Sumatra’s incredibly active Sinabung Volcano has exploded in spectacular fashion again today, March 2, sending volcanic ash high into the atmosphere.
The Volcanic Ash Advisory Center (VAAC) Darwin is warning of a thick ash plume rising to 40,000 feet (12.2 km).
Particulates ejected to altitudes above 32,800 feet (10 km) –and into the stratosphere– have a direct cooling effect on the planet.
An Indonesian volcano has erupted spewing a spectacular column of ash thousands of metres into a powder-blue sky.
Vulcanologists recorded 13 separate blasts as Mount Sinabung leapt to life, belching debris up to 5,000 metres (16,400 feet) above Sumatra pic.twitter.com/PbyUvCZSsg— AFP News Agency (@AFP) March 2, 2021
According to volcano.si.edu, Sinabung woke in 2010 after centuries of quiescence with it’s eruptive phase that year registering as a 2 on the Volcanic Explosivity Index (VEI). However, that 2010 phase turned out to be a mere precursor to the long and powerful episode which began on Sept 5, 2013 and ran until Jul 15, 2018 which qualified as a VEI 4.
A year later Mount Sinabung fired back into life, in May, 2019.
This latest eruption (from March 2) ranks as one of the largest in years, rivaling the 55,000 footer of June 9, 2020.
Sinabung is certainly one to watch as we continue our descent into this next Grand Solar Minimum. The volcano appears more than capable of producing a powerful VEI 6+ which would result in a dramatic cooling of the planet almost overnight.
North Sumatra’s Mount Sinabung has been erupting several times today, including one where it spewed a towering cloud of hot ash 5,000m high. Several areas are now covered in volcanic ash. Hoping everyone is safe. pic.twitter.com/QOQsgA3SWZ— Nuice Media (@nuicemedia) March 2, 2021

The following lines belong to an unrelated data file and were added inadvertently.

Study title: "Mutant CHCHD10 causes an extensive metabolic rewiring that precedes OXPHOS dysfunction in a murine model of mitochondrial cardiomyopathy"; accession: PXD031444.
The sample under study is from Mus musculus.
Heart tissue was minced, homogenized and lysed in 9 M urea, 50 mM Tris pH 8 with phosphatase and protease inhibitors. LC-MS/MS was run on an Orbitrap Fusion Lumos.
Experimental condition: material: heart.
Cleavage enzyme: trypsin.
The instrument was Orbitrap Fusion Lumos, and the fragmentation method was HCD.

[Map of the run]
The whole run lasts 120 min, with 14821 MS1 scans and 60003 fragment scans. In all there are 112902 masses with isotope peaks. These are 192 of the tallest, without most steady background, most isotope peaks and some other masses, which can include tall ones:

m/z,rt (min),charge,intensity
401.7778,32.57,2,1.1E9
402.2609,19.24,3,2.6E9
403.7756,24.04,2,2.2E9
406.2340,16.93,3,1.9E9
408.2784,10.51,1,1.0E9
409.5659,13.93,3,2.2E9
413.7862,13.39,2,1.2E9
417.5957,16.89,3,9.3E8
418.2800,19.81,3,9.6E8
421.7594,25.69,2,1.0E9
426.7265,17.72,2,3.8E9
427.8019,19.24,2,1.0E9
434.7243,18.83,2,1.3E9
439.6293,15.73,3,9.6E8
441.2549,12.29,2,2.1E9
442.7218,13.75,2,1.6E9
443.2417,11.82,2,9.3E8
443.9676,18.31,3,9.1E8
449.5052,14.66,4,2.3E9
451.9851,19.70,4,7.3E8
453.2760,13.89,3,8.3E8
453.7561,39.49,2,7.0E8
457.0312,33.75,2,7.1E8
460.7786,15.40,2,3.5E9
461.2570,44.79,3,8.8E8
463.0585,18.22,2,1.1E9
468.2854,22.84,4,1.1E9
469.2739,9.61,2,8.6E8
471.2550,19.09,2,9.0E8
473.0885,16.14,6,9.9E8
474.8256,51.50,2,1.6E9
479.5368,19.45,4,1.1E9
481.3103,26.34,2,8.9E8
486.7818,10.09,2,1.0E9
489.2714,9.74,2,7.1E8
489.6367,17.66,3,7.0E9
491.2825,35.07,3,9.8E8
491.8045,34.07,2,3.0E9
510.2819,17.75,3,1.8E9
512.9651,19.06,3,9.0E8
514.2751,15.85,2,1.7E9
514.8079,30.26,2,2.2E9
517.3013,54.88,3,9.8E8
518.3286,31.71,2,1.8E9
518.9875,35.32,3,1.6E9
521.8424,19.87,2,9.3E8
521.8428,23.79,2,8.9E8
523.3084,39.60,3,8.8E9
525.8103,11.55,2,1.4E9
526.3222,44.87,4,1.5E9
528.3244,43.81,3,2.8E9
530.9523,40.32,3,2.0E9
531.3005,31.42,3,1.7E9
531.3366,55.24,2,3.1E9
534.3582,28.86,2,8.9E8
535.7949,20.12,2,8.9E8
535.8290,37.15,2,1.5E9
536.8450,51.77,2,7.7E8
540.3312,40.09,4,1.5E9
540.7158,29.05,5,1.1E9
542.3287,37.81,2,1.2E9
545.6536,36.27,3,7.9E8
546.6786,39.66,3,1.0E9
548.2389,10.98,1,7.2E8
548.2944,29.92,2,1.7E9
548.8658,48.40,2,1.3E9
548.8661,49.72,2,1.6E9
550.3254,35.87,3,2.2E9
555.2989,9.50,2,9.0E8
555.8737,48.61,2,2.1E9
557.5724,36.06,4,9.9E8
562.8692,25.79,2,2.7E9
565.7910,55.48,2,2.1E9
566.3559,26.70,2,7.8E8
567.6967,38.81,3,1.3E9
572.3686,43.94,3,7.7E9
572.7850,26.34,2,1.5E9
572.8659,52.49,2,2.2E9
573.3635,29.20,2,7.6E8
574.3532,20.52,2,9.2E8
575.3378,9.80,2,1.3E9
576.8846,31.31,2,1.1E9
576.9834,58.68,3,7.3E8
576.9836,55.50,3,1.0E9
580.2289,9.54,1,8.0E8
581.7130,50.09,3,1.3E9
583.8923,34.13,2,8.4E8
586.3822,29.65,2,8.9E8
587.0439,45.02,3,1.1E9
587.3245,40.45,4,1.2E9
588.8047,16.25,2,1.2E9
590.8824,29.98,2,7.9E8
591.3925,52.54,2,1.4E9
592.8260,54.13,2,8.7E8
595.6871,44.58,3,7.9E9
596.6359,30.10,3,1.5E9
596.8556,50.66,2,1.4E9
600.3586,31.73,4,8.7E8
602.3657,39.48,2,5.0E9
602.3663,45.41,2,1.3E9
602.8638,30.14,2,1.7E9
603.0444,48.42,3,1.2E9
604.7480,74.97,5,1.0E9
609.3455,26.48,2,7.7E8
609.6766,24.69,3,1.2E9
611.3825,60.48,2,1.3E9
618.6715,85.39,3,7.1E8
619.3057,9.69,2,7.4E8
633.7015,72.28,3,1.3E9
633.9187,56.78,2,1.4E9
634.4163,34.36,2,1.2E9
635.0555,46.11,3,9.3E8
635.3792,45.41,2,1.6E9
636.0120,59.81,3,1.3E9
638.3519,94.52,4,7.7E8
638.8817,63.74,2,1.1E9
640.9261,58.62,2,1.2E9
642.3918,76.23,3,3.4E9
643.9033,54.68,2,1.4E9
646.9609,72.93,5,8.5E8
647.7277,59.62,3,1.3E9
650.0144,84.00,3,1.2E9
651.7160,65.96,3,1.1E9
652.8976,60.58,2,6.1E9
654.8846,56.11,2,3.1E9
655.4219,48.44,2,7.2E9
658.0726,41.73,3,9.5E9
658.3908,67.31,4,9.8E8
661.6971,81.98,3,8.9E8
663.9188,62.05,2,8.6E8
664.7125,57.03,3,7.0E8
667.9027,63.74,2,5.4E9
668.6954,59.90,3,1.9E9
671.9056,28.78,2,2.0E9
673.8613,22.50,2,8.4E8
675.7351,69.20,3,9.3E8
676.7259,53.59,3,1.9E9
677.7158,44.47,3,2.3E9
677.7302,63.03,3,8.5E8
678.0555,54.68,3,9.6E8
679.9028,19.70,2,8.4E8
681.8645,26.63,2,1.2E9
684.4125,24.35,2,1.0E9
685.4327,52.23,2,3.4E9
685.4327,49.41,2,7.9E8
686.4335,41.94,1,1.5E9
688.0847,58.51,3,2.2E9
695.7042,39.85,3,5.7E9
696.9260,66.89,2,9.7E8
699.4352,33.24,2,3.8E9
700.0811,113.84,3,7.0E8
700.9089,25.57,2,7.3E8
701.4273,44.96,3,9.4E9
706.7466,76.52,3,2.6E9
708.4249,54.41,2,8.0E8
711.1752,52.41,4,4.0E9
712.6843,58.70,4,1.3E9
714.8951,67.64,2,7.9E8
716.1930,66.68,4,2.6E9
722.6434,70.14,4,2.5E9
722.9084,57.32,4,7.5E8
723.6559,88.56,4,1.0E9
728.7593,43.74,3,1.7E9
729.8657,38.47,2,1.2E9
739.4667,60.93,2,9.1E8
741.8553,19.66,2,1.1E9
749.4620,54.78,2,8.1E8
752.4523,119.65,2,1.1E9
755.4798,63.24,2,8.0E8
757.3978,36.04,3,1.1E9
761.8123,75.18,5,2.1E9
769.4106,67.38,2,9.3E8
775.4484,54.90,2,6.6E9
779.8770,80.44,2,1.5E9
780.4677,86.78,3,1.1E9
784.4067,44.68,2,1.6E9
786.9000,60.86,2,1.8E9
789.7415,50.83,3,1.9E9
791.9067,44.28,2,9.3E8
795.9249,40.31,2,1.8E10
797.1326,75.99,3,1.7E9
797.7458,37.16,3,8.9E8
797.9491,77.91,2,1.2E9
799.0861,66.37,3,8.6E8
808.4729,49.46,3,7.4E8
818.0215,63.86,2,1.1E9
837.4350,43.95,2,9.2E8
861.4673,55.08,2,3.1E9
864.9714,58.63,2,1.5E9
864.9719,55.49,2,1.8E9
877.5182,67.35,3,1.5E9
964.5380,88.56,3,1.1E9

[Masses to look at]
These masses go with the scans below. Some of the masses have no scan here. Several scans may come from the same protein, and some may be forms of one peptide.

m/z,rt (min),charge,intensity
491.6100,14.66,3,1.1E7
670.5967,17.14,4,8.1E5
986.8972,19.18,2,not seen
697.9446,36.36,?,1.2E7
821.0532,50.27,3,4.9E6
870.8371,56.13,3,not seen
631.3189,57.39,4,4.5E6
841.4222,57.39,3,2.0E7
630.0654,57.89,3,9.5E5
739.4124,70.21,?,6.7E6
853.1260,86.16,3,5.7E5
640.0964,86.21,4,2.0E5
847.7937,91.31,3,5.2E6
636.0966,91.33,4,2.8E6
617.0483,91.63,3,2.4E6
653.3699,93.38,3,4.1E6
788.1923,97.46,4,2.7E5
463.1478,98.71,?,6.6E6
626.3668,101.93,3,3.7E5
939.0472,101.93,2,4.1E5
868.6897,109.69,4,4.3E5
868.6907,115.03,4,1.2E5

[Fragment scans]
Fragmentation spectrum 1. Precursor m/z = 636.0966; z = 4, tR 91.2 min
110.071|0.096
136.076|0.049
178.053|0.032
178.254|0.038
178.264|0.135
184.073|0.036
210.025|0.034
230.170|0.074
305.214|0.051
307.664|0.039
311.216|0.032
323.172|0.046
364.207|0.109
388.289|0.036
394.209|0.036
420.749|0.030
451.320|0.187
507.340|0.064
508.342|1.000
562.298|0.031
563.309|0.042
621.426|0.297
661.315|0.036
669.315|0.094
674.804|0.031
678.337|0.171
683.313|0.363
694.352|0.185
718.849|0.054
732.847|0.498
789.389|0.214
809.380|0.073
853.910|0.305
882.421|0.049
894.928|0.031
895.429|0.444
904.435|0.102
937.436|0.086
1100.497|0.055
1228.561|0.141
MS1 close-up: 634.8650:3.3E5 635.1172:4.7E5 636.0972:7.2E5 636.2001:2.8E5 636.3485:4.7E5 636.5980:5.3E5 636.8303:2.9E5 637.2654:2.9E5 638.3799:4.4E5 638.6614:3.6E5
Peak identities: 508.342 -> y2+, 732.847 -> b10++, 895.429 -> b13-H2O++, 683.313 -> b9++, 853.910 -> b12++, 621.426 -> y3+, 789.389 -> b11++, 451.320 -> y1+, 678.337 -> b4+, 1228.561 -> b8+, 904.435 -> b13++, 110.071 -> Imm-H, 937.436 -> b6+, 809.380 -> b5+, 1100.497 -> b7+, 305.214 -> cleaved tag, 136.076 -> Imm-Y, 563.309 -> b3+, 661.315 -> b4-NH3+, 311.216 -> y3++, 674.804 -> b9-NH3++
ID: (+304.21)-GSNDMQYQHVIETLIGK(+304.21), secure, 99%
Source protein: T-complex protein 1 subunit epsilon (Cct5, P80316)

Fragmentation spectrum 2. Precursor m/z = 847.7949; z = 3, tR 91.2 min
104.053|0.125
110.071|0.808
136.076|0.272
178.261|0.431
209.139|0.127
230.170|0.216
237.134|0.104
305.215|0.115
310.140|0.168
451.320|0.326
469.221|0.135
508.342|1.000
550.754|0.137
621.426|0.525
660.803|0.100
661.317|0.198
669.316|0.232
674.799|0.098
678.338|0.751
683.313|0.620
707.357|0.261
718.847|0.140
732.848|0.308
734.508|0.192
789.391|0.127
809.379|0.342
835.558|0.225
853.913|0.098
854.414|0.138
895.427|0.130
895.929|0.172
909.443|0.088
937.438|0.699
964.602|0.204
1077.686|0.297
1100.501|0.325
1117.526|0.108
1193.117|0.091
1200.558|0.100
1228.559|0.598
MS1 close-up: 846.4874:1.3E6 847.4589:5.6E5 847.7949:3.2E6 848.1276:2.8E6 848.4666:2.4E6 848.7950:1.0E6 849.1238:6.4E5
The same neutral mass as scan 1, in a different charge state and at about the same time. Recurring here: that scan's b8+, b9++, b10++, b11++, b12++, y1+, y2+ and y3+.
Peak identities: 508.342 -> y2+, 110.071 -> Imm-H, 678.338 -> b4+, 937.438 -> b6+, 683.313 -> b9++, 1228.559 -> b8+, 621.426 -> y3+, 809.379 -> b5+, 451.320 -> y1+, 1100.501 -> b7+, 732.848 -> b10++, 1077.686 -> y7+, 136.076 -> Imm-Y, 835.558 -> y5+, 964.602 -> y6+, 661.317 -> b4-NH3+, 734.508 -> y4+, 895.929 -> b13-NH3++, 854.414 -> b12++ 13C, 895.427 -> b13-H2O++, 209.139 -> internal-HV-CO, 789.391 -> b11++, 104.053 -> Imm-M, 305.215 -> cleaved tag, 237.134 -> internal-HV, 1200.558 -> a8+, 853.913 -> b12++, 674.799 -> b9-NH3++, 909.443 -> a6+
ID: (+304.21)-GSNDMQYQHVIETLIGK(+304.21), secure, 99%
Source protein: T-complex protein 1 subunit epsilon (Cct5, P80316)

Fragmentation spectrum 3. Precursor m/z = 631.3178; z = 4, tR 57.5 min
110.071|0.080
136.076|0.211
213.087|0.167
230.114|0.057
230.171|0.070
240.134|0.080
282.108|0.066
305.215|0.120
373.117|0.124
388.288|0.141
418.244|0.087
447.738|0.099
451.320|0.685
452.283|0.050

LOOK: Mount Sinabung in Indonesia erupts as seen from Kuta Rakyat village in Karo, North Sumatra Province on Tuesday, March 2, 2021.
Photos by Antara Foto/Sastrawan Ginting/via Reuters pic.twitter.com/9b7LTyZ9w2— Rappler (@rapplerdotcom) March 2, 2021
Stratovolcano: 2460 m / 8,071 ft
Sumatra, Indonesia: 3.17°N / 98.39°E
Current status: ERUPTION WARNING
Eruption list: 0810 ± 70 years, 2010, 2013-2018, 2019-ongoing
For more see VolcanoDiscovery.com.
Seismic and Volcanic activity has been correlated to changes in the Sun.
The recent global uptick in earthquakes and volcanic eruptions is likely attributed to the drop-off in solar activity, coronal holes, a waning magnetosphere, and the increase in Galactic Cosmic Rays penetrating silica-rich magma.
Check out these link for more info:
The COLD TIMES are returning, the mid-latitudes are REFREEZING in line with the great conjunction, historically low solar activity, cloud-nucleating Cosmic Rays, and a meridional jet stream flow (among other forcings).
Both NOAA and NASA appear to agree, if you read between the lines, with NOAA saying we’re entering a ‘full-blown’ Grand Solar Minimum in the late-2020s, and NASA seeing this upcoming solar cycle (25) as “the weakest of the past 200 years”, with the agency correlating previous solar shutdowns to prolonged periods of global cooling here.
Furthermore, we can’t ignore the slew of new scientific papers stating the immense impact The Beaufort Gyre could have on the Gulf Stream, and therefore the climate overall.
Prepare accordingly— learn the facts, relocate if need be, and grow your own.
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Grand Solar Minimum + Pole Shift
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